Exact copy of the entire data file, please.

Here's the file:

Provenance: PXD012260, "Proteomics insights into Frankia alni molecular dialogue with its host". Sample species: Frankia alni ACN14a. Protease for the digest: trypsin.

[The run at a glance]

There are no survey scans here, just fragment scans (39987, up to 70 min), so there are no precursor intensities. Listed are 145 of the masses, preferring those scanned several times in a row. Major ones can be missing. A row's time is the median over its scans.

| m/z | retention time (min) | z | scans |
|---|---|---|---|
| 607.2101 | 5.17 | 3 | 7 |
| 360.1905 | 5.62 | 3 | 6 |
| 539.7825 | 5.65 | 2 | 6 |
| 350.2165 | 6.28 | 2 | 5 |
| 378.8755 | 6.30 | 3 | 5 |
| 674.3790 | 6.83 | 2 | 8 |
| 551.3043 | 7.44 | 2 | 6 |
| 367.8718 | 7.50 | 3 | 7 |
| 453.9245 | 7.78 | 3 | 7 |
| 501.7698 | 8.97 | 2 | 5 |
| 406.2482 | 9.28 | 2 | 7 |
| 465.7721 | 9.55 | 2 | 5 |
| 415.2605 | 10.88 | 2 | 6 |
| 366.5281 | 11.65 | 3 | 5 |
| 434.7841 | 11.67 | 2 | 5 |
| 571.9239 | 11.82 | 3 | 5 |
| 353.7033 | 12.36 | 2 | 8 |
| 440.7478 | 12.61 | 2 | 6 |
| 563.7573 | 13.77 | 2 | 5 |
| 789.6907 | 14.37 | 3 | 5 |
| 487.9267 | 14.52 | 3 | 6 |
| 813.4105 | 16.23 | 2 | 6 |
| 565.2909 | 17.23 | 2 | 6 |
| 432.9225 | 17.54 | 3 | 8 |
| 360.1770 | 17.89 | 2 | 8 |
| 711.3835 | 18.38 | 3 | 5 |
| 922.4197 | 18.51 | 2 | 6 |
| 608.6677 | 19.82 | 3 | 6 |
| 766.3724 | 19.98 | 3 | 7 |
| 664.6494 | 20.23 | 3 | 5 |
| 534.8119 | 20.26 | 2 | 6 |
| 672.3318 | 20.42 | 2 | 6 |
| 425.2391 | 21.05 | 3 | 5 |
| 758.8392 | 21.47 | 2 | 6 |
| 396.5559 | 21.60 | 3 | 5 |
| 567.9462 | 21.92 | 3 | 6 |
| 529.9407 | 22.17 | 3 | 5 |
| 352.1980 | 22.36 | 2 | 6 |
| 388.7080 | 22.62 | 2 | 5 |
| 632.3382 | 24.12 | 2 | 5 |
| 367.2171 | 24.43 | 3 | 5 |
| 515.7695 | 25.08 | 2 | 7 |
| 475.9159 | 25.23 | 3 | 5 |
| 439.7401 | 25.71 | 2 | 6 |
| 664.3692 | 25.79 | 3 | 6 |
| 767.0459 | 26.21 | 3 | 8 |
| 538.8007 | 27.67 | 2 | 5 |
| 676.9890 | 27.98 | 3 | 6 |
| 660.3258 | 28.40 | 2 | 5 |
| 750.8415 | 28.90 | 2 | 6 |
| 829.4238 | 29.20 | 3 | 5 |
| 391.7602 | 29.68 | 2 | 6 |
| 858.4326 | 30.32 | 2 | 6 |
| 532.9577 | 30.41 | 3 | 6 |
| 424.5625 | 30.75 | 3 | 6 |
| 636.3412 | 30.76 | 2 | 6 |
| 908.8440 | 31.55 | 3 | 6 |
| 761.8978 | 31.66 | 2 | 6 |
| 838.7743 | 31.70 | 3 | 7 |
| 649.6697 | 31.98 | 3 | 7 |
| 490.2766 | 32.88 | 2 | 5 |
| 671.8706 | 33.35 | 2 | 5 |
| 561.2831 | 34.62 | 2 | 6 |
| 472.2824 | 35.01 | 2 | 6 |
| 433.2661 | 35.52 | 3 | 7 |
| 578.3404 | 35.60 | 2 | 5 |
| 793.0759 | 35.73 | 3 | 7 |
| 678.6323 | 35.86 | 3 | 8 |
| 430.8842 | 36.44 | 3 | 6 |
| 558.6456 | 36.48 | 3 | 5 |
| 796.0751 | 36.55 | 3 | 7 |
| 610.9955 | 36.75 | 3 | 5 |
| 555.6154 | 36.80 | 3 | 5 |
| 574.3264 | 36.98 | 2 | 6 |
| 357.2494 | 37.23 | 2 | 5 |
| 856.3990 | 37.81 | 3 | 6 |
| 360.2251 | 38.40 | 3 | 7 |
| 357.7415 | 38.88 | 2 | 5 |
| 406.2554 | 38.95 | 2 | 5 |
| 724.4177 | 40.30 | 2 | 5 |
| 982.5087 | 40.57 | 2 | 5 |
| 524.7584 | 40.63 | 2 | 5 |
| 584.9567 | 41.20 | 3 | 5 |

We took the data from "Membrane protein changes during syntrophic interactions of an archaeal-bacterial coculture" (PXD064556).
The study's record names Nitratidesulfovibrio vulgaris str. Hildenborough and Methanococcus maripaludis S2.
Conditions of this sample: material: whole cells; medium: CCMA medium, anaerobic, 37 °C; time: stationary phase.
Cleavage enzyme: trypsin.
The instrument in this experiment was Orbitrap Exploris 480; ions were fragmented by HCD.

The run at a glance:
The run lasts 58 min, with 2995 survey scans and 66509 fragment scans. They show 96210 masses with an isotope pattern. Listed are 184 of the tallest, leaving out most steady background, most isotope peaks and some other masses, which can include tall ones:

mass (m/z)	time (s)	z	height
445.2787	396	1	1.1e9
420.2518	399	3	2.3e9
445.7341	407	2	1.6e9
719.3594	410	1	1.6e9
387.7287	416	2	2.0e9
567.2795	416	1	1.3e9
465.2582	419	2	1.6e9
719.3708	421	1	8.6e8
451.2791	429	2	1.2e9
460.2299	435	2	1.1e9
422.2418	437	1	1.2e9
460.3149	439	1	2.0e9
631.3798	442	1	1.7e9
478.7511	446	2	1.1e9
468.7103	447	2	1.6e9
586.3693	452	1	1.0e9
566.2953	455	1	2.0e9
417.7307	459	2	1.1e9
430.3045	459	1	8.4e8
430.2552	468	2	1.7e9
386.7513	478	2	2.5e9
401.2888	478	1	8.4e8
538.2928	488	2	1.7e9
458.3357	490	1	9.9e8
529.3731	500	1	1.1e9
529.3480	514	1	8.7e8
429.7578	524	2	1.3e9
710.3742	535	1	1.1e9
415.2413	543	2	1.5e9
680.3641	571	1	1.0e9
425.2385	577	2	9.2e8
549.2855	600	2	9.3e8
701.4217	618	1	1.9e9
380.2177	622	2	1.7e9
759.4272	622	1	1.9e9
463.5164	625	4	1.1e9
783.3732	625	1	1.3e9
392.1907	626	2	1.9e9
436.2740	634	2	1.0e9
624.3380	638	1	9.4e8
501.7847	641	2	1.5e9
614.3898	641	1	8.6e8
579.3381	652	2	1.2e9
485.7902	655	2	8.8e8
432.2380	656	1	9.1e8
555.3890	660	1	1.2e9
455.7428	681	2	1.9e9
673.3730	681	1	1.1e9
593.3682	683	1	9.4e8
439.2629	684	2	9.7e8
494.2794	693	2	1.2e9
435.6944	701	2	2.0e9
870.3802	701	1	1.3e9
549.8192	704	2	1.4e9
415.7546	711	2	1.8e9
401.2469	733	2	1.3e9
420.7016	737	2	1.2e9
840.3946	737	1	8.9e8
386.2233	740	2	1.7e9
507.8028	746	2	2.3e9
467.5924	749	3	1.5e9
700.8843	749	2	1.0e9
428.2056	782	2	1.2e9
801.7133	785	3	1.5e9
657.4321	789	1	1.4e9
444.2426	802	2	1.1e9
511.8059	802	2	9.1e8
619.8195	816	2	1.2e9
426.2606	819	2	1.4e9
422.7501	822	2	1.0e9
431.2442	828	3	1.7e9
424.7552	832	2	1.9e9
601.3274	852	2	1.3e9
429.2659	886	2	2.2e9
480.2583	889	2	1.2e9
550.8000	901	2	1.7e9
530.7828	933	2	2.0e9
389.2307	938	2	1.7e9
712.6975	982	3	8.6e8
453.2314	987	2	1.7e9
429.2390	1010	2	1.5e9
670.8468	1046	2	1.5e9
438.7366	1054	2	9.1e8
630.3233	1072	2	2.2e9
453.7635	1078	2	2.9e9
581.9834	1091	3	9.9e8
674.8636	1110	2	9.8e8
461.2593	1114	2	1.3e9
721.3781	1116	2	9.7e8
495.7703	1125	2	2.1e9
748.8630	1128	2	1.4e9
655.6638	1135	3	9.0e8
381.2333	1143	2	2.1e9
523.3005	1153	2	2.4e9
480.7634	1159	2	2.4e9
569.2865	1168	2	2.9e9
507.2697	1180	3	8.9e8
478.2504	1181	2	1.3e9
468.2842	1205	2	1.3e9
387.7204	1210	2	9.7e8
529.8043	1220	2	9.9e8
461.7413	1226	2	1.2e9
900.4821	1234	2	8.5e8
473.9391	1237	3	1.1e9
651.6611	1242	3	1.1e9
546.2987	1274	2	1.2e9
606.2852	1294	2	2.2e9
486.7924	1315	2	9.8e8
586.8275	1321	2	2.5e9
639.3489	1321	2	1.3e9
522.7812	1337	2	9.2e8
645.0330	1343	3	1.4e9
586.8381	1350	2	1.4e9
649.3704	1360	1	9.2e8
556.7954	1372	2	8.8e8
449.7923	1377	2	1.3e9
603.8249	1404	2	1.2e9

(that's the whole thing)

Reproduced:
Provenance: PXD012260, "Proteomics insights into Frankia alni molecular dialogue with its host". Sample species: Frankia alni ACN14a. Protease for the digest: trypsin.

[The run at a glance]

There are no survey scans here, just fragment scans (39987, up to 70 min), so there are no precursor intensities. Listed are 145 of the masses, preferring those scanned several times in a row. Major ones can be missing. A row's time is the median over its scans.

| m/z | retention time (min) | z | scans |
|---|---|---|---|
| 607.2101 | 5.17 | 3 | 7 |
| 360.1905 | 5.62 | 3 | 6 |
| 539.7825 | 5.65 | 2 | 6 |
| 350.2165 | 6.28 | 2 | 5 |
| 378.8755 | 6.30 | 3 | 5 |
| 674.3790 | 6.83 | 2 | 8 |
| 551.3043 | 7.44 | 2 | 6 |
| 367.8718 | 7.50 | 3 | 7 |
| 453.9245 | 7.78 | 3 | 7 |
| 501.7698 | 8.97 | 2 | 5 |
| 406.2482 | 9.28 | 2 | 7 |
| 465.7721 | 9.55 | 2 | 5 |
| 415.2605 | 10.88 | 2 | 6 |
| 366.5281 | 11.65 | 3 | 5 |
| 434.7841 | 11.67 | 2 | 5 |
| 571.9239 | 11.82 | 3 | 5 |
| 353.7033 | 12.36 | 2 | 8 |
| 440.7478 | 12.61 | 2 | 6 |
| 563.7573 | 13.77 | 2 | 5 |
| 789.6907 | 14.37 | 3 | 5 |
| 487.9267 | 14.52 | 3 | 6 |
| 813.4105 | 16.23 | 2 | 6 |
| 565.2909 | 17.23 | 2 | 6 |
| 432.9225 | 17.54 | 3 | 8 |
| 360.1770 | 17.89 | 2 | 8 |
| 711.3835 | 18.38 | 3 | 5 |
| 922.4197 | 18.51 | 2 | 6 |
| 608.6677 | 19.82 | 3 | 6 |
| 766.3724 | 19.98 | 3 | 7 |
| 664.6494 | 20.23 | 3 | 5 |
| 534.8119 | 20.26 | 2 | 6 |
| 672.3318 | 20.42 | 2 | 6 |
| 425.2391 | 21.05 | 3 | 5 |
| 758.8392 | 21.47 | 2 | 6 |
| 396.5559 | 21.60 | 3 | 5 |
| 567.9462 | 21.92 | 3 | 6 |
| 529.9407 | 22.17 | 3 | 5 |
| 352.1980 | 22.36 | 2 | 6 |
| 388.7080 | 22.62 | 2 | 5 |
| 632.3382 | 24.12 | 2 | 5 |
| 367.2171 | 24.43 | 3 | 5 |
| 515.7695 | 25.08 | 2 | 7 |
| 475.9159 | 25.23 | 3 | 5 |
| 439.7401 | 25.71 | 2 | 6 |
| 664.3692 | 25.79 | 3 | 6 |
| 767.0459 | 26.21 | 3 | 8 |
| 538.8007 | 27.67 | 2 | 5 |
| 676.9890 | 27.98 | 3 | 6 |
| 660.3258 | 28.40 | 2 | 5 |
| 750.8415 | 28.90 | 2 | 6 |
| 829.4238 | 29.20 | 3 | 5 |
| 391.7602 | 29.68 | 2 | 6 |
| 858.4326 | 30.32 | 2 | 6 |
| 532.9577 | 30.41 | 3 | 6 |
| 424.5625 | 30.75 | 3 | 6 |
| 636.3412 | 30.76 | 2 | 6 |
| 908.8440 | 31.55 | 3 | 6 |
| 761.8978 | 31.66 | 2 | 6 |
| 838.7743 | 31.70 | 3 | 7 |
| 649.6697 | 31.98 | 3 | 7 |
| 490.2766 | 32.88 | 2 | 5 |
| 671.8706 | 33.35 | 2 | 5 |
| 561.2831 | 34.62 | 2 | 6 |
| 472.2824 | 35.01 | 2 | 6 |
| 433.2661 | 35.52 | 3 | 7 |
| 578.3404 | 35.60 | 2 | 5 |
| 793.0759 | 35.73 | 3 | 7 |
| 678.6323 | 35.86 | 3 | 8 |
| 430.8842 | 36.44 | 3 | 6 |
| 558.6456 | 36.48 | 3 | 5 |
| 796.0751 | 36.55 | 3 | 7 |
| 610.9955 | 36.75 | 3 | 5 |
| 555.6154 | 36.80 | 3 | 5 |
| 574.3264 | 36.98 | 2 | 6 |
| 357.2494 | 37.23 | 2 | 5 |
| 856.3990 | 37.81 | 3 | 6 |
| 360.2251 | 38.40 | 3 | 7 |
| 357.7415 | 38.88 | 2 | 5 |
| 406.2554 | 38.95 | 2 | 5 |
| 724.4177 | 40.30 | 2 | 5 |
| 982.5087 | 40.57 | 2 | 5 |
| 524.7584 | 40.63 | 2 | 5 |
| 584.9567 | 41.20 | 3 | 5 |

We took the data from "Membrane protein changes during syntrophic interactions of an archaeal-bacterial coculture" (PXD064556).
The study's record names Nitratidesulfovibrio vulgaris str. Hildenborough and Methanococcus maripaludis S2.
Conditions of this sample: material: whole cells; medium: CCMA medium, anaerobic, 37 °C; time: stationary phase.
Cleavage enzyme: trypsin.
The instrument in this experiment was Orbitrap Exploris 480; ions were fragmented by HCD.

The run at a glance:
The run lasts 58 min, with 2995 survey scans and 66509 fragment scans. They show 96210 masses with an isotope pattern. Listed are 184 of the tallest, leaving out most steady background, most isotope peaks and some other masses, which can include tall ones:

mass (m/z)	time (s)	z	height
445.2787	396	1	1.1e9
420.2518	399	3	2.3e9
445.7341	407	2	1.6e9
719.3594	410	1	1.6e9
387.7287	416	2	2.0e9
567.2795	416	1	1.3e9
465.2582	419	2	1.6e9
719.3708	421	1	8.6e8
451.2791	429	2	1.2e9
460.2299	435	2	1.1e9
422.2418	437	1	1.2e9
460.3149	439	1	2.0e9
631.3798	442	1	1.7e9
478.7511	446	2	1.1e9
468.7103	447	2	1.6e9
586.3693	452	1	1.0e9
566.2953	455	1	2.0e9
417.7307	459	2	1.1e9
430.3045	459	1	8.4e8
430.2552	468	2	1.7e9
386.7513	478	2	2.5e9
401.2888	478	1	8.4e8
538.2928	488	2	1.7e9
458.3357	490	1	9.9e8
529.3731	500	1	1.1e9
529.3480	514	1	8.7e8
429.7578	524	2	1.3e9
710.3742	535	1	1.1e9
415.2413	543	2	1.5e9
680.3641	571	1	1.0e9
425.2385	577	2	9.2e8
549.2855	600	2	9.3e8
701.4217	618	1	1.9e9
380.2177	622	2	1.7e9
759.4272	622	1	1.9e9
463.5164	625	4	1.1e9
783.3732	625	1	1.3e9
392.1907	626	2	1.9e9
436.2740	634	2	1.0e9
624.3380	638	1	9.4e8
501.7847	641	2	1.5e9
614.3898	641	1	8.6e8
579.3381	652	2	1.2e9
485.7902	655	2	8.8e8
432.2380	656	1	9.1e8
555.3890	660	1	1.2e9
455.7428	681	2	1.9e9
673.3730	681	1	1.1e9
593.3682	683	1	9.4e8
439.2629	684	2	9.7e8
494.2794	693	2	1.2e9
435.6944	701	2	2.0e9
870.3802	701	1	1.3e9
549.8192	704	2	1.4e9
415.7546	711	2	1.8e9
401.2469	733	2	1.3e9
420.7016	737	2	1.2e9
840.3946	737	1	8.9e8
386.2233	740	2	1.7e9
507.8028	746	2	2.3e9
467.5924	749	3	1.5e9
700.8843	749	2	1.0e9
428.2056	782	2	1.2e9
801.7133	785	3	1.5e9
657.4321	789	1	1.4e9
444.2426	802	2	1.1e9
511.8059	802	2	9.1e8
619.8195	816	2	1.2e9
426.2606	819	2	1.4e9
422.7501	822	2	1.0e9
431.2442	828	3	1.7e9
424.7552	832	2	1.9e9
601.3274	852	2	1.3e9
429.2659	886	2	2.2e9
480.2583	889	2	1.2e9
550.8000	901	2	1.7e9
530.7828	933	2	2.0e9
389.2307	938	2	1.7e9
712.6975	982	3	8.6e8
453.2314	987	2	1.7e9
429.2390	1010	2	1.5e9
670.8468	1046	2	1.5e9
438.7366	1054	2	9.1e8
630.3233	1072	2	2.2e9
453.7635	1078	2	2.9e9
581.9834	1091	3	9.9e8
674.8636	1110	2	9.8e8
461.2593	1114	2	1.3e9
721.3781	1116	2	9.7e8
495.7703	1125	2	2.1e9
748.8630	1128	2	1.4e9
655.6638	1135	3	9.0e8
381.2333	1143	2	2.1e9
523.3005	1153	2	2.4e9
480.7634	1159	2	2.4e9
569.2865	1168	2	2.9e9
507.2697	1180	3	8.9e8
478.2504	1181	2	1.3e9
468.2842	1205	2	1.3e9
387.7204	1210	2	9.7e8
529.8043	1220	2	9.9e8
461.7413	1226	2	1.2e9
900.4821	1234	2	8.5e8
473.9391	1237	3	1.1e9
651.6611	1242	3	1.1e9
546.2987	1274	2	1.2e9
606.2852	1294	2	2.2e9
486.7924	1315	2	9.8e8
586.8275	1321	2	2.5e9
639.3489	1321	2	1.3e9
522.7812	1337	2	9.2e8
645.0330	1343	3	1.4e9
586.8381	1350	2	1.4e9
649.3704	1360	1	9.2e8
556.7954	1372	2	8.8e8
449.7923	1377	2	1.3e9
603.8249	1404	2	1.2e9